Cold Fusion

Cold Fusion

In the 1970s, America was in the dark ages of ice cream. Gourmet brands like Ben & Jerry’s and Häagen-Dazs had yet to churn their way onto the national stage and brightly colored ice pops with floods of food coloring were the treat of choice. As Brian Anderson puts it, “premium ice cream was not a thing.”

But it was about to be. Along with founder Joe Ametrano, Anderson is the co-owner of Ashley’s Ice Cream, a small chain of local ice creameries. At its founding, which the website says occurred in 1979, Ashley’s had a single small shop on College Street. Now, in addition to the current flagship on York Street, it has locations in Branford, Guilford, Hamden and Madison, and its reputation has grown in kind. For one thing, it won its category in the now-defunct New Haven Advocate readers’ poll for 29 consecutive years.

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When Anderson says that Ashley’s makes premium ice cream, it’s not lip service. “Premium,” it so happens, can be quantified. The majority of ice cream makers use 12% butterfat in their mix. Compare that to the 16% butterfat at Ashley’s and you begin to understand why a scoop of the Strawberry, for example, is so deliriously creamy. Much of the product you can buy at a grocery store “isn’t even ice cream anymore,” Anderson says. “It says on it ‘dairy dessert,’ because it doesn’t qualify.”

In addition to butterfat percentage, there’s the question of “overrun,” which refers to the amount of air in the finished product. Less air means a denser cream, which presents its own problems, and the extra fat in the mix dilutes the flavor of the headlining ingredients, so Ashley’s adds extra. “We’re not just throwing in a couple of strawberries to make strawberry ice cream,” Anderson says. “There’re a lot of strawberries in there.”

Those strawberries, along with the blueberries and peaches that make up three of Ashley’s most popular summer flavors, come from local farms. Anderson says that Ashley’s uses whole ingredients whenever possible, though more adventurous flavors may call for exceptions. Consider its popular Peep ice cream, a special Easter-time concoction that blends chunks of the pastel marshmallow chicks and rabbits into a marshmallow ice cream for what Anderson says is a shockingly sweet product. Palates preferring subtlety might do best to look out for Anderson’s flavor of choice, Chocolate Banana, which is available sporadically throughout the year.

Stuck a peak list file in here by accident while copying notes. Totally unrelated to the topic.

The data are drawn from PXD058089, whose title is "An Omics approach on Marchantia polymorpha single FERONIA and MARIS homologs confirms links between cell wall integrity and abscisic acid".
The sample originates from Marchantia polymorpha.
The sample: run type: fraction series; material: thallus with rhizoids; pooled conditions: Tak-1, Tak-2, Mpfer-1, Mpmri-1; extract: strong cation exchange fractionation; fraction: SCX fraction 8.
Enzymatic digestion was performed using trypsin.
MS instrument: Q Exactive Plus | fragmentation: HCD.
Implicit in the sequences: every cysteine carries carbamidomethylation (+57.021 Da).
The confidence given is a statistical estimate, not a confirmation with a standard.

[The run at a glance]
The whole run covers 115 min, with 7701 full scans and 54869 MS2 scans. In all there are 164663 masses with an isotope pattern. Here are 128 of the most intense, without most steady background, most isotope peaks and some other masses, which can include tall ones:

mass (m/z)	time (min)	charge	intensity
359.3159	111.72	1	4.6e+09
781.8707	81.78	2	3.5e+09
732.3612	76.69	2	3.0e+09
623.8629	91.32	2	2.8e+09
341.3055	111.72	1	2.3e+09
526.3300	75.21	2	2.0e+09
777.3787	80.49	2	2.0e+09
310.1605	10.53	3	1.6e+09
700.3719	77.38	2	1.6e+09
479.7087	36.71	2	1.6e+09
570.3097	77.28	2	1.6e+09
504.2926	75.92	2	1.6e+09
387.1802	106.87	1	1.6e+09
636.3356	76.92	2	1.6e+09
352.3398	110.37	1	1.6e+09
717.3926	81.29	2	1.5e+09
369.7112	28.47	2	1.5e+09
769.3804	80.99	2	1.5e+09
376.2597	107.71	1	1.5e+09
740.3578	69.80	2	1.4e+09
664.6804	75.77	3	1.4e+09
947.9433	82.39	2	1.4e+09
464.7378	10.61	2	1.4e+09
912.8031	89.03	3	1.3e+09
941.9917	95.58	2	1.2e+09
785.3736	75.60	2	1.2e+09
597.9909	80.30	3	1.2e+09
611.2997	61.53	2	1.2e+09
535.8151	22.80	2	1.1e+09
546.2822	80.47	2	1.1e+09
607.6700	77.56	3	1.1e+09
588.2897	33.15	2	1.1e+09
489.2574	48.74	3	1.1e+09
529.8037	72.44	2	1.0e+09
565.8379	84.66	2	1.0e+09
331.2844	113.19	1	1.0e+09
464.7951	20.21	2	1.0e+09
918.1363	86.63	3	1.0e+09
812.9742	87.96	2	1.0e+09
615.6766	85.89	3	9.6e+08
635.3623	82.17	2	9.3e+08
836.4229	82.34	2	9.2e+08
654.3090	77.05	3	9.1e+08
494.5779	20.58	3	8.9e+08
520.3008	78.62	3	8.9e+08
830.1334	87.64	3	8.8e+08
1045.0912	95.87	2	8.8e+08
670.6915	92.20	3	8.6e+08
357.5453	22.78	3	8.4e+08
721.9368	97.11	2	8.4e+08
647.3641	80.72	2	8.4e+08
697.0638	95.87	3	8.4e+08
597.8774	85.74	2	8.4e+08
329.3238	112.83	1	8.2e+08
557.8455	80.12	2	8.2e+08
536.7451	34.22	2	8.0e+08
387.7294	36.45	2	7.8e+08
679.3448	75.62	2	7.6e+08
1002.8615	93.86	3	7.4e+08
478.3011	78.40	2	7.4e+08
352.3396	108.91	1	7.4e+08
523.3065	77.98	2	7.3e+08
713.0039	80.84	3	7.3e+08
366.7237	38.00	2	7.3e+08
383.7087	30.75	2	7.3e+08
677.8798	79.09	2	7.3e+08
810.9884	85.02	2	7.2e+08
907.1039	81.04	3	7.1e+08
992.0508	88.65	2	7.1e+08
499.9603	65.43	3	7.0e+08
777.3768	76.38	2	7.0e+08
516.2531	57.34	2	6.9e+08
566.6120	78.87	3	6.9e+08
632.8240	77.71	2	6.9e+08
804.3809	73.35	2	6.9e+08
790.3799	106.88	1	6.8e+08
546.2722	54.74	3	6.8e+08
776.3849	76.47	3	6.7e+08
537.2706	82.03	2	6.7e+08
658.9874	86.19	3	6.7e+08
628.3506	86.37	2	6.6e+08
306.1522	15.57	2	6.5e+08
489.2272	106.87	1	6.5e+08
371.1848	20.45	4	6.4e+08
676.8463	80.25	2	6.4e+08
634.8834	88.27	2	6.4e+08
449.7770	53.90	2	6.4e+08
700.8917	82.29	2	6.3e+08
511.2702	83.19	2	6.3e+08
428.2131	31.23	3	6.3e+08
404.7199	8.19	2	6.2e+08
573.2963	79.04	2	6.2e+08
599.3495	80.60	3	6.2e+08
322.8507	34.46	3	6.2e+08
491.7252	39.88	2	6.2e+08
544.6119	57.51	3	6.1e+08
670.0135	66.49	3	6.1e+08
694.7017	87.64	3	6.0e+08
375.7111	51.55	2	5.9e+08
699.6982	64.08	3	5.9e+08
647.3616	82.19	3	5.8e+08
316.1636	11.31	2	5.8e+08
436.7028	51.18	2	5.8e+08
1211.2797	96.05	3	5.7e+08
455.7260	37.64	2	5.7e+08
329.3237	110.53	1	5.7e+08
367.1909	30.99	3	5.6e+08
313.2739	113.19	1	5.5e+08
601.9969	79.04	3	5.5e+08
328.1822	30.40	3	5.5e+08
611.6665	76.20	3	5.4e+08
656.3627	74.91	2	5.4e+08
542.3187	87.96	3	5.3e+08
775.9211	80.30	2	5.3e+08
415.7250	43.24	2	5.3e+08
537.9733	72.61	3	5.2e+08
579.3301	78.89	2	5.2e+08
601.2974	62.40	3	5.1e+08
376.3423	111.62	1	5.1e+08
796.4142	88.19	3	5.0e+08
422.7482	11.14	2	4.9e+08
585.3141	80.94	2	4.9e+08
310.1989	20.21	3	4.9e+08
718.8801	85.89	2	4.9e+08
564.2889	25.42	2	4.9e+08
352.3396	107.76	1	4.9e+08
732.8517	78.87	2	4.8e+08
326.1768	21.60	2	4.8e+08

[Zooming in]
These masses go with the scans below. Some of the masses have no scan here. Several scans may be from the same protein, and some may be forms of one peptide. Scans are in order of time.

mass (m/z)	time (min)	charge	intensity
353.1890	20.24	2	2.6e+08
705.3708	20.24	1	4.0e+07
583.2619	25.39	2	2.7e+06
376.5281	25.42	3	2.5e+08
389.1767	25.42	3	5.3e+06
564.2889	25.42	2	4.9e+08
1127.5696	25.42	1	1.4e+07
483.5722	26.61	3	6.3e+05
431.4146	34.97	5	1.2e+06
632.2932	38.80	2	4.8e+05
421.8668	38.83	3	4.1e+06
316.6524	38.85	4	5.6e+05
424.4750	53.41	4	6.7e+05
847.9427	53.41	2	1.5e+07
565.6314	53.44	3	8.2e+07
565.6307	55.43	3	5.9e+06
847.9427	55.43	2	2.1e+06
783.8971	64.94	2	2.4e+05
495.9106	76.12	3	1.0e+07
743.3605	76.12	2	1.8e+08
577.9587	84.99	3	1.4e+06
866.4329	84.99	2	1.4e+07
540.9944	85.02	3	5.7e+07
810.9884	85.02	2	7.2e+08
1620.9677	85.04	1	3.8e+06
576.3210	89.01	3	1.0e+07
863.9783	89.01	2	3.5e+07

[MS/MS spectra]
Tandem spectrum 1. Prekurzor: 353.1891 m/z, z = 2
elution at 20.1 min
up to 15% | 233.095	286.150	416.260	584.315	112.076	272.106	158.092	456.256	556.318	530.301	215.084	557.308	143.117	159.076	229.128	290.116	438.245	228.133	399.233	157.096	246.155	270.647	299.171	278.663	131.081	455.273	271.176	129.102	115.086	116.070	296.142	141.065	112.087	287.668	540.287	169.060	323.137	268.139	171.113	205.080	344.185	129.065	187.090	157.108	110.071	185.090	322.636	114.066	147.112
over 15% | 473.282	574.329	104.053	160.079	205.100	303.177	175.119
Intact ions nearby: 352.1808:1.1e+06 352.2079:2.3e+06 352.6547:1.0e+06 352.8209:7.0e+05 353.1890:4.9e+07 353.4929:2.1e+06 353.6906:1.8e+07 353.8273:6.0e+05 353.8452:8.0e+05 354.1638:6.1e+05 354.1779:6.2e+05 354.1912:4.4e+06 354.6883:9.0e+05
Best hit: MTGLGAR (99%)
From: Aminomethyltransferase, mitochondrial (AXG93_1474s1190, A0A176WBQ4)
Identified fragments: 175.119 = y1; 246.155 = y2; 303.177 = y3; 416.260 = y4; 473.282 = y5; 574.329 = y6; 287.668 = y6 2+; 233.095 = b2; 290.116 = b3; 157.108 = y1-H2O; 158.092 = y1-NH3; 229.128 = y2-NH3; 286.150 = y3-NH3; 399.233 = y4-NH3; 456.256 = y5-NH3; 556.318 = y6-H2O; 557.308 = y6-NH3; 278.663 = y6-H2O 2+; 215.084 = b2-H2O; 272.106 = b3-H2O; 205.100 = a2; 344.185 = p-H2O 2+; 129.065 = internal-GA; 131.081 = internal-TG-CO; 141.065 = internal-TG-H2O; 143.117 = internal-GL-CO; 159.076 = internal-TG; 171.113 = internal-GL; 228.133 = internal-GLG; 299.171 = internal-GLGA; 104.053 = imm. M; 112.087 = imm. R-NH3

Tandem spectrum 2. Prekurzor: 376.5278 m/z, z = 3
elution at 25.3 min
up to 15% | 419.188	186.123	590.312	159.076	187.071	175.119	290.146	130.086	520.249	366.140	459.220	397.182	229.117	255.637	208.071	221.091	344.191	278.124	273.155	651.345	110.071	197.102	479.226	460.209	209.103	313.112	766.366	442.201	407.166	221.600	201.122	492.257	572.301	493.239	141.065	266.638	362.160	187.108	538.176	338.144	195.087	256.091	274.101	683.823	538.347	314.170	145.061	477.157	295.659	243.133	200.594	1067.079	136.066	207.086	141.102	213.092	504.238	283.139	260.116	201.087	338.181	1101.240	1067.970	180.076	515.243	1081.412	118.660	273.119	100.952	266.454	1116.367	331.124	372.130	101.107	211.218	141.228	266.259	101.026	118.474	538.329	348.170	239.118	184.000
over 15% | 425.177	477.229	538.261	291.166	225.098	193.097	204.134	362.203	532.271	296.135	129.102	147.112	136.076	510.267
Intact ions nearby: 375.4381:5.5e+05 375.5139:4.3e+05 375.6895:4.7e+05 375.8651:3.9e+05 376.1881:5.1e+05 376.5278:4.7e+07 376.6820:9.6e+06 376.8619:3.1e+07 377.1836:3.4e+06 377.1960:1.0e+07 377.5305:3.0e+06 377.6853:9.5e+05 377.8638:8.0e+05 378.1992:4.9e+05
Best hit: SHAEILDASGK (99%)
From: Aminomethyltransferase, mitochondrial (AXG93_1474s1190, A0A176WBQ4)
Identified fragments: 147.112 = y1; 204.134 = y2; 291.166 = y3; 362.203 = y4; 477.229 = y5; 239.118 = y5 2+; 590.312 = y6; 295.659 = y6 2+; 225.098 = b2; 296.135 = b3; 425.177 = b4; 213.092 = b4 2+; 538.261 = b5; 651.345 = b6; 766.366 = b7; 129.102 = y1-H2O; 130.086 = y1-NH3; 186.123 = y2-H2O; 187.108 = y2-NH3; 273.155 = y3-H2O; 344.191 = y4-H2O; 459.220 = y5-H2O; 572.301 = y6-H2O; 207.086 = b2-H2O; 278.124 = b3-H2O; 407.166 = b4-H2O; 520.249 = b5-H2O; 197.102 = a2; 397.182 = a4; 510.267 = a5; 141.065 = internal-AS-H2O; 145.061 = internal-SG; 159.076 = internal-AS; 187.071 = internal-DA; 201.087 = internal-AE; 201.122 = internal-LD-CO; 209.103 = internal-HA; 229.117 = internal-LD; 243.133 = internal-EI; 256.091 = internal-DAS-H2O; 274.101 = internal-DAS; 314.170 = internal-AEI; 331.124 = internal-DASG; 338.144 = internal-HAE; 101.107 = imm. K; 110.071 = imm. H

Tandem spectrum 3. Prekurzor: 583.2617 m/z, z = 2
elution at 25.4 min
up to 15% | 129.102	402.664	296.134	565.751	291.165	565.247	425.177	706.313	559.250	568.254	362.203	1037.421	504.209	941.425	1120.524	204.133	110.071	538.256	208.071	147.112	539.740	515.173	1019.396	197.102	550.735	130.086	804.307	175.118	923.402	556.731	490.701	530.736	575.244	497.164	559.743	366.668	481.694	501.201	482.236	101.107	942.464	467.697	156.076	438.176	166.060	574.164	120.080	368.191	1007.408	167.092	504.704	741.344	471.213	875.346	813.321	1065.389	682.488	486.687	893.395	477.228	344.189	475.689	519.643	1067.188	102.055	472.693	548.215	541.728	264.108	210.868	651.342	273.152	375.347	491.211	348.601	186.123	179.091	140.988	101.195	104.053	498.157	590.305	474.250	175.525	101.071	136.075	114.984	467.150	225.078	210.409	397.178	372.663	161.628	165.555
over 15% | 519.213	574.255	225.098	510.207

Some of the shop’s rotating varieties, written on an overhead menu in brightly colored chalk, are inspired by the people who eat them. The popular Coconut Raspberry pays homage to one customer’s coconut raspberry cheesecake recipe. Two other standbys—Red, White & Blueberry and Nutella Chip—were dreamt up by local children for a create-your-own flavor contest. The results were scrumptious enough to join the standard lineup.

As a final farewell to summer, I ordered a Strawberry sundae—a creamy, pink delight studded with fresh strawberries, smothered in smooth hot fudge and topped with rainbow sprinkles. But Ashley’s does a booming business in colder months, too. Fall fanatics will appreciate the appearance of Pumpkin ice cream along with orange leaves and brisk winds, to be followed by Eggnog and Peppermint for holiday shoppers and snow day adventurers.

Of course, any organization bold enough to grind up marshmallow peeps and see what happens is bound to have the odd flavor that doesn’t make it. “We’ve had a couple misses,” Anderson says with a wry smile, including two valiant attempts at meat-based varieties. The first, a patriotic swing at Hot Dogs & Bean in honor of the Fourth of July, was a spectacular failure. The second, a peanut butter ice cream with marshmallow swirl and bananas in memory of Elvis’s birthday, wasn’t so bad until they threw in that most essential component of the King’s diet: bacon. “Bacon just doesn’t mix with ice cream very well,” Anderson says with the wistful air of an inventor who hasn’t quite given up on an idea.

For all its history, Ashley’s continues to invent. Anderson says he and Ametrano are always concocting new recipes, inspired by changing seasons, customer suggestions and their own mad-scientist impulses.

Any willing test subjects?

Ashley’s Ice Cream
280 York St, New Haven (map)
Mon-Sat 11am-11pm, Sun noon-11pm
(203) 776-7744

Written by Sorrel Westbrook. Photo 1 by Sorrel Westbrook. Photos 2-4 by Dan Mims.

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